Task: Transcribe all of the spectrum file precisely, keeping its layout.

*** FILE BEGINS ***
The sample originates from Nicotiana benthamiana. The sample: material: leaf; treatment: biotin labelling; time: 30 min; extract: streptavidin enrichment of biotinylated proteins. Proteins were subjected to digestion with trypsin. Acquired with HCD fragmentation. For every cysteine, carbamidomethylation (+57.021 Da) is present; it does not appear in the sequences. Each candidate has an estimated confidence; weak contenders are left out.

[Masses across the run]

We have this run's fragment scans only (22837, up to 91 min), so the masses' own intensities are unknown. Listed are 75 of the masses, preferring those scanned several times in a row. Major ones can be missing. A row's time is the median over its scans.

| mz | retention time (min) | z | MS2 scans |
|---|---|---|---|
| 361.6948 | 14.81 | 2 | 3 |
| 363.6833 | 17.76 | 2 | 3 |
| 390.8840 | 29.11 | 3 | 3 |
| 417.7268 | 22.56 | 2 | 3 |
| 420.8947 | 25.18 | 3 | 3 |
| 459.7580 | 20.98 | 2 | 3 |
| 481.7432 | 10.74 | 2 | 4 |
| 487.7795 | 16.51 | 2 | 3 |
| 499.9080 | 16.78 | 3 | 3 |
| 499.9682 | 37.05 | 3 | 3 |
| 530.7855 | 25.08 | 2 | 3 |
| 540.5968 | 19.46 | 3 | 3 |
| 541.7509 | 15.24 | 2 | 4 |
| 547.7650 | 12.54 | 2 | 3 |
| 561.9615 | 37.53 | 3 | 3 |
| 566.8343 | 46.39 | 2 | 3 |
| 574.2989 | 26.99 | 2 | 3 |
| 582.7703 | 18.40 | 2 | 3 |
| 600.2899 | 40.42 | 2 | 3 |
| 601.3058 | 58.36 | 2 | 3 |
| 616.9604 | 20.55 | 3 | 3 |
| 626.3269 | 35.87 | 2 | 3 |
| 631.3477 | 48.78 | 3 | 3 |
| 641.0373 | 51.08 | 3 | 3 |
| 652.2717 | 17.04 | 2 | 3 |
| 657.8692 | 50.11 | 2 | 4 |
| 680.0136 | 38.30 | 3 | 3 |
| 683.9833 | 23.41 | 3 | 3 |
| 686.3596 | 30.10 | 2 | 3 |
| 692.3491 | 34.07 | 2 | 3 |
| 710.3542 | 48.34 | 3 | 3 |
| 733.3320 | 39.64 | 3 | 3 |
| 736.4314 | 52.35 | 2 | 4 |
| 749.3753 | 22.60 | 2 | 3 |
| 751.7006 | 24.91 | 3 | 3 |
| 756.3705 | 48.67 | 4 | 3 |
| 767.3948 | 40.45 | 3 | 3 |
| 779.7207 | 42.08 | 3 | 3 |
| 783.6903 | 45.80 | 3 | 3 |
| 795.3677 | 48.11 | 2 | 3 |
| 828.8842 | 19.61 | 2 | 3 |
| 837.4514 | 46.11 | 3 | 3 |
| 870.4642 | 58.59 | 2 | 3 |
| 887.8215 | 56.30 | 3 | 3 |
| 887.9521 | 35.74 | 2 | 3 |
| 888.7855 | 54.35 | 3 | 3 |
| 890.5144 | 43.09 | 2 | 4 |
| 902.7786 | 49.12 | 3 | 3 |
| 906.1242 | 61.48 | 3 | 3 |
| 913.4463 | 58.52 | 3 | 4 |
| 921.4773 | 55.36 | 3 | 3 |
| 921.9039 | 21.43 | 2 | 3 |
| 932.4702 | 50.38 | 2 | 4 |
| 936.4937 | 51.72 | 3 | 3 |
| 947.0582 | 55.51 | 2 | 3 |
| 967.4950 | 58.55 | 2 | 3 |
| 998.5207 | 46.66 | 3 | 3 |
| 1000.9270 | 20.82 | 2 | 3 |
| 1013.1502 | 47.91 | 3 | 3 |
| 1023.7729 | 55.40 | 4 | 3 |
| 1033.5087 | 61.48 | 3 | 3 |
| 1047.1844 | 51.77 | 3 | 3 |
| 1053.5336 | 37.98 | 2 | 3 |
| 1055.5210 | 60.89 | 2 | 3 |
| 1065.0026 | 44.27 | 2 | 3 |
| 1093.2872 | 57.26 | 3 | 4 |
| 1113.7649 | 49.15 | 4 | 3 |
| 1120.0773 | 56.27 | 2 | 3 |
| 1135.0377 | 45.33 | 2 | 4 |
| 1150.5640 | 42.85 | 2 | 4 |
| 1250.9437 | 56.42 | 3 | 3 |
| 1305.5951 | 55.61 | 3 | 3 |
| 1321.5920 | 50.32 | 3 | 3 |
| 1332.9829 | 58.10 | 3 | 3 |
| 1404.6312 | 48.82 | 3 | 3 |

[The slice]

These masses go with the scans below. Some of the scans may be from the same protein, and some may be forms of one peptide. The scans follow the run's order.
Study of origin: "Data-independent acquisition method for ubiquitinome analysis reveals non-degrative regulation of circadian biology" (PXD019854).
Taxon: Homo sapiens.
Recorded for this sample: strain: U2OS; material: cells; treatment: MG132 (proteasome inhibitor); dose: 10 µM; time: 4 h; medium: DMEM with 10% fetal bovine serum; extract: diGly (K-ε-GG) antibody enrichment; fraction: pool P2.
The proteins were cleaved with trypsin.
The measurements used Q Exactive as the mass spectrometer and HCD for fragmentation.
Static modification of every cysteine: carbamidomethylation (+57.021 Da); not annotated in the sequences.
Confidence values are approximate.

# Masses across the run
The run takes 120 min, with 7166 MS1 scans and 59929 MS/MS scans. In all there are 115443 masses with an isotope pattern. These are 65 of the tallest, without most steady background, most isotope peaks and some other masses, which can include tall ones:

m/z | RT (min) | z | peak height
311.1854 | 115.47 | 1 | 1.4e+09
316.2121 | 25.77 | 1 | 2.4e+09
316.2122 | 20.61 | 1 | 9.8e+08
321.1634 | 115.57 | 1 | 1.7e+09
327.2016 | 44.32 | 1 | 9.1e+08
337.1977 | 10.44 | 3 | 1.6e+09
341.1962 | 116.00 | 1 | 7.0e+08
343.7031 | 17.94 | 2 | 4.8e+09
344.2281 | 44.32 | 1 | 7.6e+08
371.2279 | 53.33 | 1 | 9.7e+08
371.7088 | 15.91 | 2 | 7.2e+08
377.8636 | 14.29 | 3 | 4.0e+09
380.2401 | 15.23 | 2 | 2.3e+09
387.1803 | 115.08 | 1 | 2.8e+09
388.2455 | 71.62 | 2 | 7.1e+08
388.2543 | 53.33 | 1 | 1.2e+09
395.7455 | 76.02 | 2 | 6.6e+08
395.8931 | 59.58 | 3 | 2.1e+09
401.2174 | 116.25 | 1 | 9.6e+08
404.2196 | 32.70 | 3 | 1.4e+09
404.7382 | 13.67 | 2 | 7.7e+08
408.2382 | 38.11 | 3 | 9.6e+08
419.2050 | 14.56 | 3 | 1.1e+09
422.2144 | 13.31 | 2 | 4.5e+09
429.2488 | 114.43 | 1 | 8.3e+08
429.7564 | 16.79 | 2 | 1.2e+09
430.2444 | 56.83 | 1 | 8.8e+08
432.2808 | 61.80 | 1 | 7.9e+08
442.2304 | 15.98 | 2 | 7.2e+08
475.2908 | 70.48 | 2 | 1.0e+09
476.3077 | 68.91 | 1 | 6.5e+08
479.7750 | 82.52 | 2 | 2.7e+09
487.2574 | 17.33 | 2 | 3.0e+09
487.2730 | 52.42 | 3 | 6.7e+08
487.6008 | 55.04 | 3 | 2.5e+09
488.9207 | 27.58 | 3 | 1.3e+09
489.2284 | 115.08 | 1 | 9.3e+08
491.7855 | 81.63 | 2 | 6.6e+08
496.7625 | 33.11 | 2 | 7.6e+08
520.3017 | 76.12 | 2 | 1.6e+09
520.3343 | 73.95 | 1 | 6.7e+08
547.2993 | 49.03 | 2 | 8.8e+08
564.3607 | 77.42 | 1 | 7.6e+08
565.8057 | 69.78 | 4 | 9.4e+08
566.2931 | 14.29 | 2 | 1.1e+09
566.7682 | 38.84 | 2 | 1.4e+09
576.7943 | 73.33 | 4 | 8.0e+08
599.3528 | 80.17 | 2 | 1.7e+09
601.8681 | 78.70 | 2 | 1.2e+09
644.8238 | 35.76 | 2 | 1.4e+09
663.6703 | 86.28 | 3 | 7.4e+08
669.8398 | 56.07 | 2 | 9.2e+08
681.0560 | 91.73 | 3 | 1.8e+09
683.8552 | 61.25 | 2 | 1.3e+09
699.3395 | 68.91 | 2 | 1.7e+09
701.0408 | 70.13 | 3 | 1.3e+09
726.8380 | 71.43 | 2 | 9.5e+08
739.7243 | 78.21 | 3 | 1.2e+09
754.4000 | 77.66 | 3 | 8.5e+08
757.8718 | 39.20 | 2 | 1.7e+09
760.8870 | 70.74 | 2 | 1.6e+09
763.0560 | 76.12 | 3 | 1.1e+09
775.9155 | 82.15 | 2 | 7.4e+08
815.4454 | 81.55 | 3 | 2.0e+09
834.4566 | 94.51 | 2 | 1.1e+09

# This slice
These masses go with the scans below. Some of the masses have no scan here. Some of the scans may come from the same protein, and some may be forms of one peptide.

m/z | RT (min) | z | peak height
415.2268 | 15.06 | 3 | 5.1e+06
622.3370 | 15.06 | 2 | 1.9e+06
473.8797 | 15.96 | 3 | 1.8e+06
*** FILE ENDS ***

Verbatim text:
The sample originates from Nicotiana benthamiana. The sample: material: leaf; treatment: biotin labelling; time: 30 min; extract: streptavidin enrichment of biotinylated proteins. Proteins were subjected to digestion with trypsin. Acquired with HCD fragmentation. For every cysteine, carbamidomethylation (+57.021 Da) is present; it does not appear in the sequences. Each candidate has an estimated confidence; weak contenders are left out.

[Masses across the run]

We have this run's fragment scans only (22837, up to 91 min), so the masses' own intensities are unknown. Listed are 75 of the masses, preferring those scanned several times in a row. Major ones can be missing. A row's time is the median over its scans.

| mz | retention time (min) | z | MS2 scans |
|---|---|---|---|
| 361.6948 | 14.81 | 2 | 3 |
| 363.6833 | 17.76 | 2 | 3 |
| 390.8840 | 29.11 | 3 | 3 |
| 417.7268 | 22.56 | 2 | 3 |
| 420.8947 | 25.18 | 3 | 3 |
| 459.7580 | 20.98 | 2 | 3 |
| 481.7432 | 10.74 | 2 | 4 |
| 487.7795 | 16.51 | 2 | 3 |
| 499.9080 | 16.78 | 3 | 3 |
| 499.9682 | 37.05 | 3 | 3 |
| 530.7855 | 25.08 | 2 | 3 |
| 540.5968 | 19.46 | 3 | 3 |
| 541.7509 | 15.24 | 2 | 4 |
| 547.7650 | 12.54 | 2 | 3 |
| 561.9615 | 37.53 | 3 | 3 |
| 566.8343 | 46.39 | 2 | 3 |
| 574.2989 | 26.99 | 2 | 3 |
| 582.7703 | 18.40 | 2 | 3 |
| 600.2899 | 40.42 | 2 | 3 |
| 601.3058 | 58.36 | 2 | 3 |
| 616.9604 | 20.55 | 3 | 3 |
| 626.3269 | 35.87 | 2 | 3 |
| 631.3477 | 48.78 | 3 | 3 |
| 641.0373 | 51.08 | 3 | 3 |
| 652.2717 | 17.04 | 2 | 3 |
| 657.8692 | 50.11 | 2 | 4 |
| 680.0136 | 38.30 | 3 | 3 |
| 683.9833 | 23.41 | 3 | 3 |
| 686.3596 | 30.10 | 2 | 3 |
| 692.3491 | 34.07 | 2 | 3 |
| 710.3542 | 48.34 | 3 | 3 |
| 733.3320 | 39.64 | 3 | 3 |
| 736.4314 | 52.35 | 2 | 4 |
| 749.3753 | 22.60 | 2 | 3 |
| 751.7006 | 24.91 | 3 | 3 |
| 756.3705 | 48.67 | 4 | 3 |
| 767.3948 | 40.45 | 3 | 3 |
| 779.7207 | 42.08 | 3 | 3 |
| 783.6903 | 45.80 | 3 | 3 |
| 795.3677 | 48.11 | 2 | 3 |
| 828.8842 | 19.61 | 2 | 3 |
| 837.4514 | 46.11 | 3 | 3 |
| 870.4642 | 58.59 | 2 | 3 |
| 887.8215 | 56.30 | 3 | 3 |
| 887.9521 | 35.74 | 2 | 3 |
| 888.7855 | 54.35 | 3 | 3 |
| 890.5144 | 43.09 | 2 | 4 |
| 902.7786 | 49.12 | 3 | 3 |
| 906.1242 | 61.48 | 3 | 3 |
| 913.4463 | 58.52 | 3 | 4 |
| 921.4773 | 55.36 | 3 | 3 |
| 921.9039 | 21.43 | 2 | 3 |
| 932.4702 | 50.38 | 2 | 4 |
| 936.4937 | 51.72 | 3 | 3 |
| 947.0582 | 55.51 | 2 | 3 |
| 967.4950 | 58.55 | 2 | 3 |
| 998.5207 | 46.66 | 3 | 3 |
| 1000.9270 | 20.82 | 2 | 3 |
| 1013.1502 | 47.91 | 3 | 3 |
| 1023.7729 | 55.40 | 4 | 3 |
| 1033.5087 | 61.48 | 3 | 3 |
| 1047.1844 | 51.77 | 3 | 3 |
| 1053.5336 | 37.98 | 2 | 3 |
| 1055.5210 | 60.89 | 2 | 3 |
| 1065.0026 | 44.27 | 2 | 3 |
| 1093.2872 | 57.26 | 3 | 4 |
| 1113.7649 | 49.15 | 4 | 3 |
| 1120.0773 | 56.27 | 2 | 3 |
| 1135.0377 | 45.33 | 2 | 4 |
| 1150.5640 | 42.85 | 2 | 4 |
| 1250.9437 | 56.42 | 3 | 3 |
| 1305.5951 | 55.61 | 3 | 3 |
| 1321.5920 | 50.32 | 3 | 3 |
| 1332.9829 | 58.10 | 3 | 3 |
| 1404.6312 | 48.82 | 3 | 3 |

[The slice]

These masses go with the scans below. Some of the scans may be from the same protein, and some may be forms of one peptide. The scans follow the run's order.
Study of origin: "Data-independent acquisition method for ubiquitinome analysis reveals non-degrative regulation of circadian biology" (PXD019854).
Taxon: Homo sapiens.
Recorded for this sample: strain: U2OS; material: cells; treatment: MG132 (proteasome inhibitor); dose: 10 µM; time: 4 h; medium: DMEM with 10% fetal bovine serum; extract: diGly (K-ε-GG) antibody enrichment; fraction: pool P2.
The proteins were cleaved with trypsin.
The measurements used Q Exactive as the mass spectrometer and HCD for fragmentation.
Static modification of every cysteine: carbamidomethylation (+57.021 Da); not annotated in the sequences.
Confidence values are approximate.

# Masses across the run
The run takes 120 min, with 7166 MS1 scans and 59929 MS/MS scans. In all there are 115443 masses with an isotope pattern. These are 65 of the tallest, without most steady background, most isotope peaks and some other masses, which can include tall ones:

m/z | RT (min) | z | peak height
311.1854 | 115.47 | 1 | 1.4e+09
316.2121 | 25.77 | 1 | 2.4e+09
316.2122 | 20.61 | 1 | 9.8e+08
321.1634 | 115.57 | 1 | 1.7e+09
327.2016 | 44.32 | 1 | 9.1e+08
337.1977 | 10.44 | 3 | 1.6e+09
341.1962 | 116.00 | 1 | 7.0e+08
343.7031 | 17.94 | 2 | 4.8e+09
344.2281 | 44.32 | 1 | 7.6e+08
371.2279 | 53.33 | 1 | 9.7e+08
371.7088 | 15.91 | 2 | 7.2e+08
377.8636 | 14.29 | 3 | 4.0e+09
380.2401 | 15.23 | 2 | 2.3e+09
387.1803 | 115.08 | 1 | 2.8e+09
388.2455 | 71.62 | 2 | 7.1e+08
388.2543 | 53.33 | 1 | 1.2e+09
395.7455 | 76.02 | 2 | 6.6e+08
395.8931 | 59.58 | 3 | 2.1e+09
401.2174 | 116.25 | 1 | 9.6e+08
404.2196 | 32.70 | 3 | 1.4e+09
404.7382 | 13.67 | 2 | 7.7e+08
408.2382 | 38.11 | 3 | 9.6e+08
419.2050 | 14.56 | 3 | 1.1e+09
422.2144 | 13.31 | 2 | 4.5e+09
429.2488 | 114.43 | 1 | 8.3e+08
429.7564 | 16.79 | 2 | 1.2e+09
430.2444 | 56.83 | 1 | 8.8e+08
432.2808 | 61.80 | 1 | 7.9e+08
442.2304 | 15.98 | 2 | 7.2e+08
475.2908 | 70.48 | 2 | 1.0e+09
476.3077 | 68.91 | 1 | 6.5e+08
479.7750 | 82.52 | 2 | 2.7e+09
487.2574 | 17.33 | 2 | 3.0e+09
487.2730 | 52.42 | 3 | 6.7e+08
487.6008 | 55.04 | 3 | 2.5e+09
488.9207 | 27.58 | 3 | 1.3e+09
489.2284 | 115.08 | 1 | 9.3e+08
491.7855 | 81.63 | 2 | 6.6e+08
496.7625 | 33.11 | 2 | 7.6e+08
520.3017 | 76.12 | 2 | 1.6e+09
520.3343 | 73.95 | 1 | 6.7e+08
547.2993 | 49.03 | 2 | 8.8e+08
564.3607 | 77.42 | 1 | 7.6e+08
565.8057 | 69.78 | 4 | 9.4e+08
566.2931 | 14.29 | 2 | 1.1e+09
566.7682 | 38.84 | 2 | 1.4e+09
576.7943 | 73.33 | 4 | 8.0e+08
599.3528 | 80.17 | 2 | 1.7e+09
601.8681 | 78.70 | 2 | 1.2e+09
644.8238 | 35.76 | 2 | 1.4e+09
663.6703 | 86.28 | 3 | 7.4e+08
669.8398 | 56.07 | 2 | 9.2e+08
681.0560 | 91.73 | 3 | 1.8e+09
683.8552 | 61.25 | 2 | 1.3e+09
699.3395 | 68.91 | 2 | 1.7e+09
701.0408 | 70.13 | 3 | 1.3e+09
726.8380 | 71.43 | 2 | 9.5e+08
739.7243 | 78.21 | 3 | 1.2e+09
754.4000 | 77.66 | 3 | 8.5e+08
757.8718 | 39.20 | 2 | 1.7e+09
760.8870 | 70.74 | 2 | 1.6e+09
763.0560 | 76.12 | 3 | 1.1e+09
775.9155 | 82.15 | 2 | 7.4e+08
815.4454 | 81.55 | 3 | 2.0e+09
834.4566 | 94.51 | 2 | 1.1e+09

# This slice
These masses go with the scans below. Some of the masses have no scan here. Some of the scans may come from the same protein, and some may be forms of one peptide.

m/z | RT (min) | z | peak height
415.2268 | 15.06 | 3 | 5.1e+06
622.3370 | 15.06 | 2 | 1.9e+06
473.8797 | 15.96 | 3 | 1.8e+06